Alakazam tops fellow Special Attacker, Exeggutor with exceptionally high 163 Special to go along with its 148 Speed. While Kinesis and Dig provide niche usage that will mostly go unnoticed, the keys to Alakazam are Confusion and Reflect, the latter of which will halve all Physical damage that Alakazam receives, a life-saver for this Physically frail Pokemon.
Confusion’s base power leaves something to be desired, but being able to Confuse opponents from time to time does make it occasionally crucial to victory. Alakazam’s massive Special stat carries Confusion’s low damage, but it does present the argument that Kadabra may have a leg up on its evolved form due to access to the potent combination of Psybeam and Recover.
Cloyster provides the best combination of excellent Defensive bulk with crushing, high-damage offense to make it one of the game’s best Rental Pokemon. Its 208 Defense and respectable 113 Special make Cloyster a tough shell to crack for any opponents who don’t possess an attack to exploit one of Cloyster’s weaknesses.
Aurora Beam provides reliable Ice damage along with the emergency-use Selfdestruct for when Cloyster can’t feasibly live the rest of the battle. However, Clamp can prove to be useful as well, if you have the patience to deal minimal damage to your opponent over several turns while they are immobilized — so long as you keep using Clamp. While this strategy is usually frowned upon, it is a possible use for Cloyster, if you deem necessary.
Snorlax’s stats may seem average, all hovering around 100 and Attack at 139, but its high HP and access to Headbutt ensure that Snorlax can defend its title as one of the best sweeper Pokemon with flying colors. In addition to Headbutt, Snorlax can surprise Water and Flying-type enemies with Thunder — a very useful move against common powerful foes, like Articuno and Lapras.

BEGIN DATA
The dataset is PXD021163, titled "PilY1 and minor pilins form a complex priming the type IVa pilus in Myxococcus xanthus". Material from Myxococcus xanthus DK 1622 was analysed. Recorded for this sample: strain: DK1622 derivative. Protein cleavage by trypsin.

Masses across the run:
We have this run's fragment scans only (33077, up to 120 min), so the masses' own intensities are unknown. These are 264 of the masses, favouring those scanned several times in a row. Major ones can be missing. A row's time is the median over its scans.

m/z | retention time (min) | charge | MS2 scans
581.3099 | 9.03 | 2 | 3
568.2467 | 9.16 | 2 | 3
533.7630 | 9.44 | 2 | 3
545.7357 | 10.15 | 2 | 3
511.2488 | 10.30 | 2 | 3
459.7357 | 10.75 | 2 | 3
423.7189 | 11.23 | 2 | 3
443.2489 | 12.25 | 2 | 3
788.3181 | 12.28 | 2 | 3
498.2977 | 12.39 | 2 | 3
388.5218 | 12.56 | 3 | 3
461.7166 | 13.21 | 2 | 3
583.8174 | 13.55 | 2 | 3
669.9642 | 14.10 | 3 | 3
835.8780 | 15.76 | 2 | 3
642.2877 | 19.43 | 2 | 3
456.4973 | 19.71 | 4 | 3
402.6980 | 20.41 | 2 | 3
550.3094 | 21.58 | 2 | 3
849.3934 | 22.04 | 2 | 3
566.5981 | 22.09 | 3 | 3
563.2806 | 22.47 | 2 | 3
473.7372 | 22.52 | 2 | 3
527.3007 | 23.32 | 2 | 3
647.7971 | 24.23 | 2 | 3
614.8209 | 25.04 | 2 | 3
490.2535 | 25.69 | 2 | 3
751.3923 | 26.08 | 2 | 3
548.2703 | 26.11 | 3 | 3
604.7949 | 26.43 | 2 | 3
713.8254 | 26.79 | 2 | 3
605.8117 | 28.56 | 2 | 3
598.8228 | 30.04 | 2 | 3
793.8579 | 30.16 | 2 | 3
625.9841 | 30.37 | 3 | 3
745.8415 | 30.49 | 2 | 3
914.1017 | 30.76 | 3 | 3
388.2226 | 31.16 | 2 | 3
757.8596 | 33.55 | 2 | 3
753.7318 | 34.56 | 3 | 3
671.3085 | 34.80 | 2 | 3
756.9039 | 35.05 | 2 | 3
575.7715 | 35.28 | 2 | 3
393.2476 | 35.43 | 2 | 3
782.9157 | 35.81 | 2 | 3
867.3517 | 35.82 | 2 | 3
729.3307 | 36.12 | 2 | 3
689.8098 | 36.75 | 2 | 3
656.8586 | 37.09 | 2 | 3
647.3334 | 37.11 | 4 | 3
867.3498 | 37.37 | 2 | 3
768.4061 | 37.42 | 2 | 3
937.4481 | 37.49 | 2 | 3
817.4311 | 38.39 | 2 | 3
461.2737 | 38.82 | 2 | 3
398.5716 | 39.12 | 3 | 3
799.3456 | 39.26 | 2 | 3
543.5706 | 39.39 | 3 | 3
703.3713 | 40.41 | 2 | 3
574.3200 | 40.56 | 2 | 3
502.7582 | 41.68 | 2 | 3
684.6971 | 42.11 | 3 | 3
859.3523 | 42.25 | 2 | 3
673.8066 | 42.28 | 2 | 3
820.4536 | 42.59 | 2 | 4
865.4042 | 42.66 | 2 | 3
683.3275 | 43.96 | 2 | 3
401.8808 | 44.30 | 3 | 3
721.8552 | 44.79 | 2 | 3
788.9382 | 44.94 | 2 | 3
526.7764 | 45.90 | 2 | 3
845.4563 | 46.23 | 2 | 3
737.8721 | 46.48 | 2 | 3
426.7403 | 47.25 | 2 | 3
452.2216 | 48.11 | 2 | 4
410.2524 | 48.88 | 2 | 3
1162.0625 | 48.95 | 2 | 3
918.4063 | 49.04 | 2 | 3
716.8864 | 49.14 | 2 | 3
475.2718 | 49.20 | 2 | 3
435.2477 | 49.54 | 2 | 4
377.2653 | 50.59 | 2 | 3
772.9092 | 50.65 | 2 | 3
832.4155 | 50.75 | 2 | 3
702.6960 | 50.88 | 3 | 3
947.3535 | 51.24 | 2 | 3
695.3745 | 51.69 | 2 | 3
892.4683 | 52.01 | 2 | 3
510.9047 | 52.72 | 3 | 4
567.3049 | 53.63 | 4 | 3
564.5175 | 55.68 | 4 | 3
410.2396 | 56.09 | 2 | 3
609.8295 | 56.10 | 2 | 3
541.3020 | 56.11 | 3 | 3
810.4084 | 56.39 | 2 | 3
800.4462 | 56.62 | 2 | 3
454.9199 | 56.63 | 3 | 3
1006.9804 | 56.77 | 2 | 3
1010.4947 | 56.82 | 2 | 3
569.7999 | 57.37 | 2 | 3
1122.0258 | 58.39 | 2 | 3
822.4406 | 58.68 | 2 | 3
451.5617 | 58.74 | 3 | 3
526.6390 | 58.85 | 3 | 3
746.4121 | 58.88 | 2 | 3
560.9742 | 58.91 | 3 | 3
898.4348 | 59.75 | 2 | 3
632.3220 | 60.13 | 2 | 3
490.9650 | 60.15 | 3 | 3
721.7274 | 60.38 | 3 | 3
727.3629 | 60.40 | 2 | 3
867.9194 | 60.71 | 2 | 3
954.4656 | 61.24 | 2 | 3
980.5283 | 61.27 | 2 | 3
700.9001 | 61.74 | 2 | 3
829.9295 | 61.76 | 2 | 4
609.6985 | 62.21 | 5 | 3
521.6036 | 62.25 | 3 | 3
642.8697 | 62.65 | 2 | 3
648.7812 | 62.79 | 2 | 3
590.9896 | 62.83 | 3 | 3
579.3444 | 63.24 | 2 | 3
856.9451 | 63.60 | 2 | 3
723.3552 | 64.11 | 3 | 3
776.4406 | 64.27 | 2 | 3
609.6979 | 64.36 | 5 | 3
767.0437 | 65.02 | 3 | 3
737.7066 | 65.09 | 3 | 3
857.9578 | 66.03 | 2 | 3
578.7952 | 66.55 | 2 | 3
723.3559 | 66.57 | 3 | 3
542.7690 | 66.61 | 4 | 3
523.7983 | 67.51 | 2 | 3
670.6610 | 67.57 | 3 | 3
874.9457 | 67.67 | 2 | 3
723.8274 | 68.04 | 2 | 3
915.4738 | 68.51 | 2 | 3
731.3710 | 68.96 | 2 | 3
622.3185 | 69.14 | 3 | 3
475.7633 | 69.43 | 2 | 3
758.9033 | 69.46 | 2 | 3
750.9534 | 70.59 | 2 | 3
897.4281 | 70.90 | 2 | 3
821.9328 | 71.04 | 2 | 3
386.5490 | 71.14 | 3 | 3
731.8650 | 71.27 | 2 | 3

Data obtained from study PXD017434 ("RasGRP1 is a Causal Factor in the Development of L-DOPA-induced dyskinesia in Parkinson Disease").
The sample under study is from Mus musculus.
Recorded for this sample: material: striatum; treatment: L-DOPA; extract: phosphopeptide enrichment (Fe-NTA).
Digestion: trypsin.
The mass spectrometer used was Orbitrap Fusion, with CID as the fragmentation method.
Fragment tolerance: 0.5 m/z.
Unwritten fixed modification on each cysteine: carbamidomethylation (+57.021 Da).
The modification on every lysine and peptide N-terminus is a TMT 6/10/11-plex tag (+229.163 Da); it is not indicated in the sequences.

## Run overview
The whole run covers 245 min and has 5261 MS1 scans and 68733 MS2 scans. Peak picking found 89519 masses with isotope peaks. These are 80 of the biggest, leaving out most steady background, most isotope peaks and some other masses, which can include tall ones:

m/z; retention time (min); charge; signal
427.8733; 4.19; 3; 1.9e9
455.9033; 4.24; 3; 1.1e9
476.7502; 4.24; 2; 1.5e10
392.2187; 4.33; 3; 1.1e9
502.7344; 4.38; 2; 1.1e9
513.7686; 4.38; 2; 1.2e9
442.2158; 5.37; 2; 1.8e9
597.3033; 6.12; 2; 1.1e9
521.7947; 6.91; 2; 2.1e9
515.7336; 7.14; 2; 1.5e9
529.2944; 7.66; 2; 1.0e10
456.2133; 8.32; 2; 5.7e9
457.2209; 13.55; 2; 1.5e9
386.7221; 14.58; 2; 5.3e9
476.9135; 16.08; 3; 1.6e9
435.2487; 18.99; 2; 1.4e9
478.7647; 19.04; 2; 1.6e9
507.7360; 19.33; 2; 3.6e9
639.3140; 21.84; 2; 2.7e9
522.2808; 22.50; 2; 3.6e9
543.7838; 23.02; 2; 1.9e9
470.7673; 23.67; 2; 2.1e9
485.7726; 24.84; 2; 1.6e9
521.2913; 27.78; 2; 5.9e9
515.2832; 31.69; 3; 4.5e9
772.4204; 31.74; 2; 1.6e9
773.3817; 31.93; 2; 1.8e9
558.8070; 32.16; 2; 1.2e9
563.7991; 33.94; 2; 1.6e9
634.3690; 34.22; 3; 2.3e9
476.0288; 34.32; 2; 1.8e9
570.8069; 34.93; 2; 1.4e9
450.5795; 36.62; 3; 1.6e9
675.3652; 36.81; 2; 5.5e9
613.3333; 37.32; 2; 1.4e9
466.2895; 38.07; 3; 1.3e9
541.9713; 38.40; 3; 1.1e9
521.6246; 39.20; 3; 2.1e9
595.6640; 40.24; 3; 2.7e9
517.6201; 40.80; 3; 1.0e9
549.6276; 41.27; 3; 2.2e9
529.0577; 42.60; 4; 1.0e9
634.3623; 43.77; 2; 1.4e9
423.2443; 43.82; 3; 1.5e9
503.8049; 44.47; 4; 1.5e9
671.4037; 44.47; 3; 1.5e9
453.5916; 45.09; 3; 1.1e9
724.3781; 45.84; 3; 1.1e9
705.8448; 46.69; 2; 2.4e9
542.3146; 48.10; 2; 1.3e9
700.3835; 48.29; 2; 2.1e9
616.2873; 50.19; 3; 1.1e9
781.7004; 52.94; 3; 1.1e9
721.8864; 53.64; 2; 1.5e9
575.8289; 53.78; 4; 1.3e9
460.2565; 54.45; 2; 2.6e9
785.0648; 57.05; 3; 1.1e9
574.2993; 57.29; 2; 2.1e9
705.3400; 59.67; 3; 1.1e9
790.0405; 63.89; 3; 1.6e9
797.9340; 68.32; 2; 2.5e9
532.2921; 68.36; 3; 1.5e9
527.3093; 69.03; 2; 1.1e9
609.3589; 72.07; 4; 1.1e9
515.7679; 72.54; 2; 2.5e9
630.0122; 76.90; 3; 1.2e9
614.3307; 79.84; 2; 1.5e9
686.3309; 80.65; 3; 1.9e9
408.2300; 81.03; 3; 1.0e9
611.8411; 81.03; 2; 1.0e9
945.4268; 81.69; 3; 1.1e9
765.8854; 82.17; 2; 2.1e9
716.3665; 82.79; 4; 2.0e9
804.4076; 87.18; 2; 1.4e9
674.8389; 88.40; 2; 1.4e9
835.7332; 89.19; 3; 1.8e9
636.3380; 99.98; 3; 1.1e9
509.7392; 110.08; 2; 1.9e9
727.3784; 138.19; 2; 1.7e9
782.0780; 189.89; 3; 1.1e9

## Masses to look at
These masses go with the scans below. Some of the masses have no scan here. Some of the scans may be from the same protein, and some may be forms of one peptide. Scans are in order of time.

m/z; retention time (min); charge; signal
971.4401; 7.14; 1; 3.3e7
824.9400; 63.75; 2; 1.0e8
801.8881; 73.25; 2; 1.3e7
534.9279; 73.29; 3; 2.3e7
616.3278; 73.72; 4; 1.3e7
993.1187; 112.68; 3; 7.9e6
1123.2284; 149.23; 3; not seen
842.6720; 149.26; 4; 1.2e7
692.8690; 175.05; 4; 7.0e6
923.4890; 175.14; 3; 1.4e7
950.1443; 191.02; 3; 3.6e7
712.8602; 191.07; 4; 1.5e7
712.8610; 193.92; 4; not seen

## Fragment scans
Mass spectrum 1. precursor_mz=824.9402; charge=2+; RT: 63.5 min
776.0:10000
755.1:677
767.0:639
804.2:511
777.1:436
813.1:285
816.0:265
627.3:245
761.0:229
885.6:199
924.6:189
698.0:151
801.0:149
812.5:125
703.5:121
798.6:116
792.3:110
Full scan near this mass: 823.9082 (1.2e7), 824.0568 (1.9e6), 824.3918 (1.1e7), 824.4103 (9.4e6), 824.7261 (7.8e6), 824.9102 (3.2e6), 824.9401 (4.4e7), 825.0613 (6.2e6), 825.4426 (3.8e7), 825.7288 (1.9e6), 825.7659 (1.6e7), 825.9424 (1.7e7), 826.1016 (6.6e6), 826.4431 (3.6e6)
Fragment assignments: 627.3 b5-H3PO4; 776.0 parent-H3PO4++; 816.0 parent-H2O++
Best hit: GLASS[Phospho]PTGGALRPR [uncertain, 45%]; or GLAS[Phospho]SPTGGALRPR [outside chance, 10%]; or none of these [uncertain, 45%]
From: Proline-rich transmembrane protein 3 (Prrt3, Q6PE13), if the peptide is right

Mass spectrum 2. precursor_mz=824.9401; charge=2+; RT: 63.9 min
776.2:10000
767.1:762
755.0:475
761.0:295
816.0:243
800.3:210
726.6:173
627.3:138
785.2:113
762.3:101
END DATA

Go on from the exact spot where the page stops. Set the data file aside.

Snorlax also boasts its signature move, Rest, allowing it to exploit its high HP stat and force opponents to stay on the offensive or risk losing all of their progress while Snorlax sleeps off any damage it may have endured. Round off his set with Bide, and you should be prepared to face most situations that the game will throw at you.
In Generation 1, Speed’s correlation with Critical-Hit-Rate means that being fast is the name of the game. Fortunately, Jolteon has Speed to burn, clocking in at 158 to augment an already impressive stat pool that includes a 138 Special. While risky, a Critical on Thunder will almost always knock out your foe, but Double Kick and Pin Missile also provide coverage in the form of multi-hit moves.
If your opponent resists your other attacking moves, Jolteon can also catch them off guard with Toxic, putting your opposing trainer on a timer to knock you out or risk losing the match in a flash. Only being weak to Ground ensures that Jolteon will frequently have the type advantage, making it an excellent choice for the later Gym Leaders.
One of the most frighteningly powerful parts of your journey across Kanto, Gengar makes short work of most Gym Leaders you will face, and can be a clutch part of the final matches. Despite only having access to Thunderbolt, Gengar is able to capitalize on its mammoth 158 Special stat to make excellent use of its sole attack.
The balance of Gengar’s moves include Confuse Ray, Hypnosis and Dream Eater; the latter two can be combined to exceptional effectiveness as Gengar safely devours the dreams and HP of its enemies. Gengar’s Hypnosis does pose a risk, but the reward is an all-but-guaranteed victory as few foes have the HP, Speed, and offensive power to counter this immensely potent poltergeist.
NEXT: Pokemon Masters EX Tips To Extend Your Legendary Gauntlet Streak
Andrew is a writer for The Gamer currently based in sunny LA after previously studying Screenwriting at New York University’s Tisch School of the Arts. He has previously worked with Games for Change, promoting games for social impact. He is a massive fan of Pokemon and loves cooking, but not both together.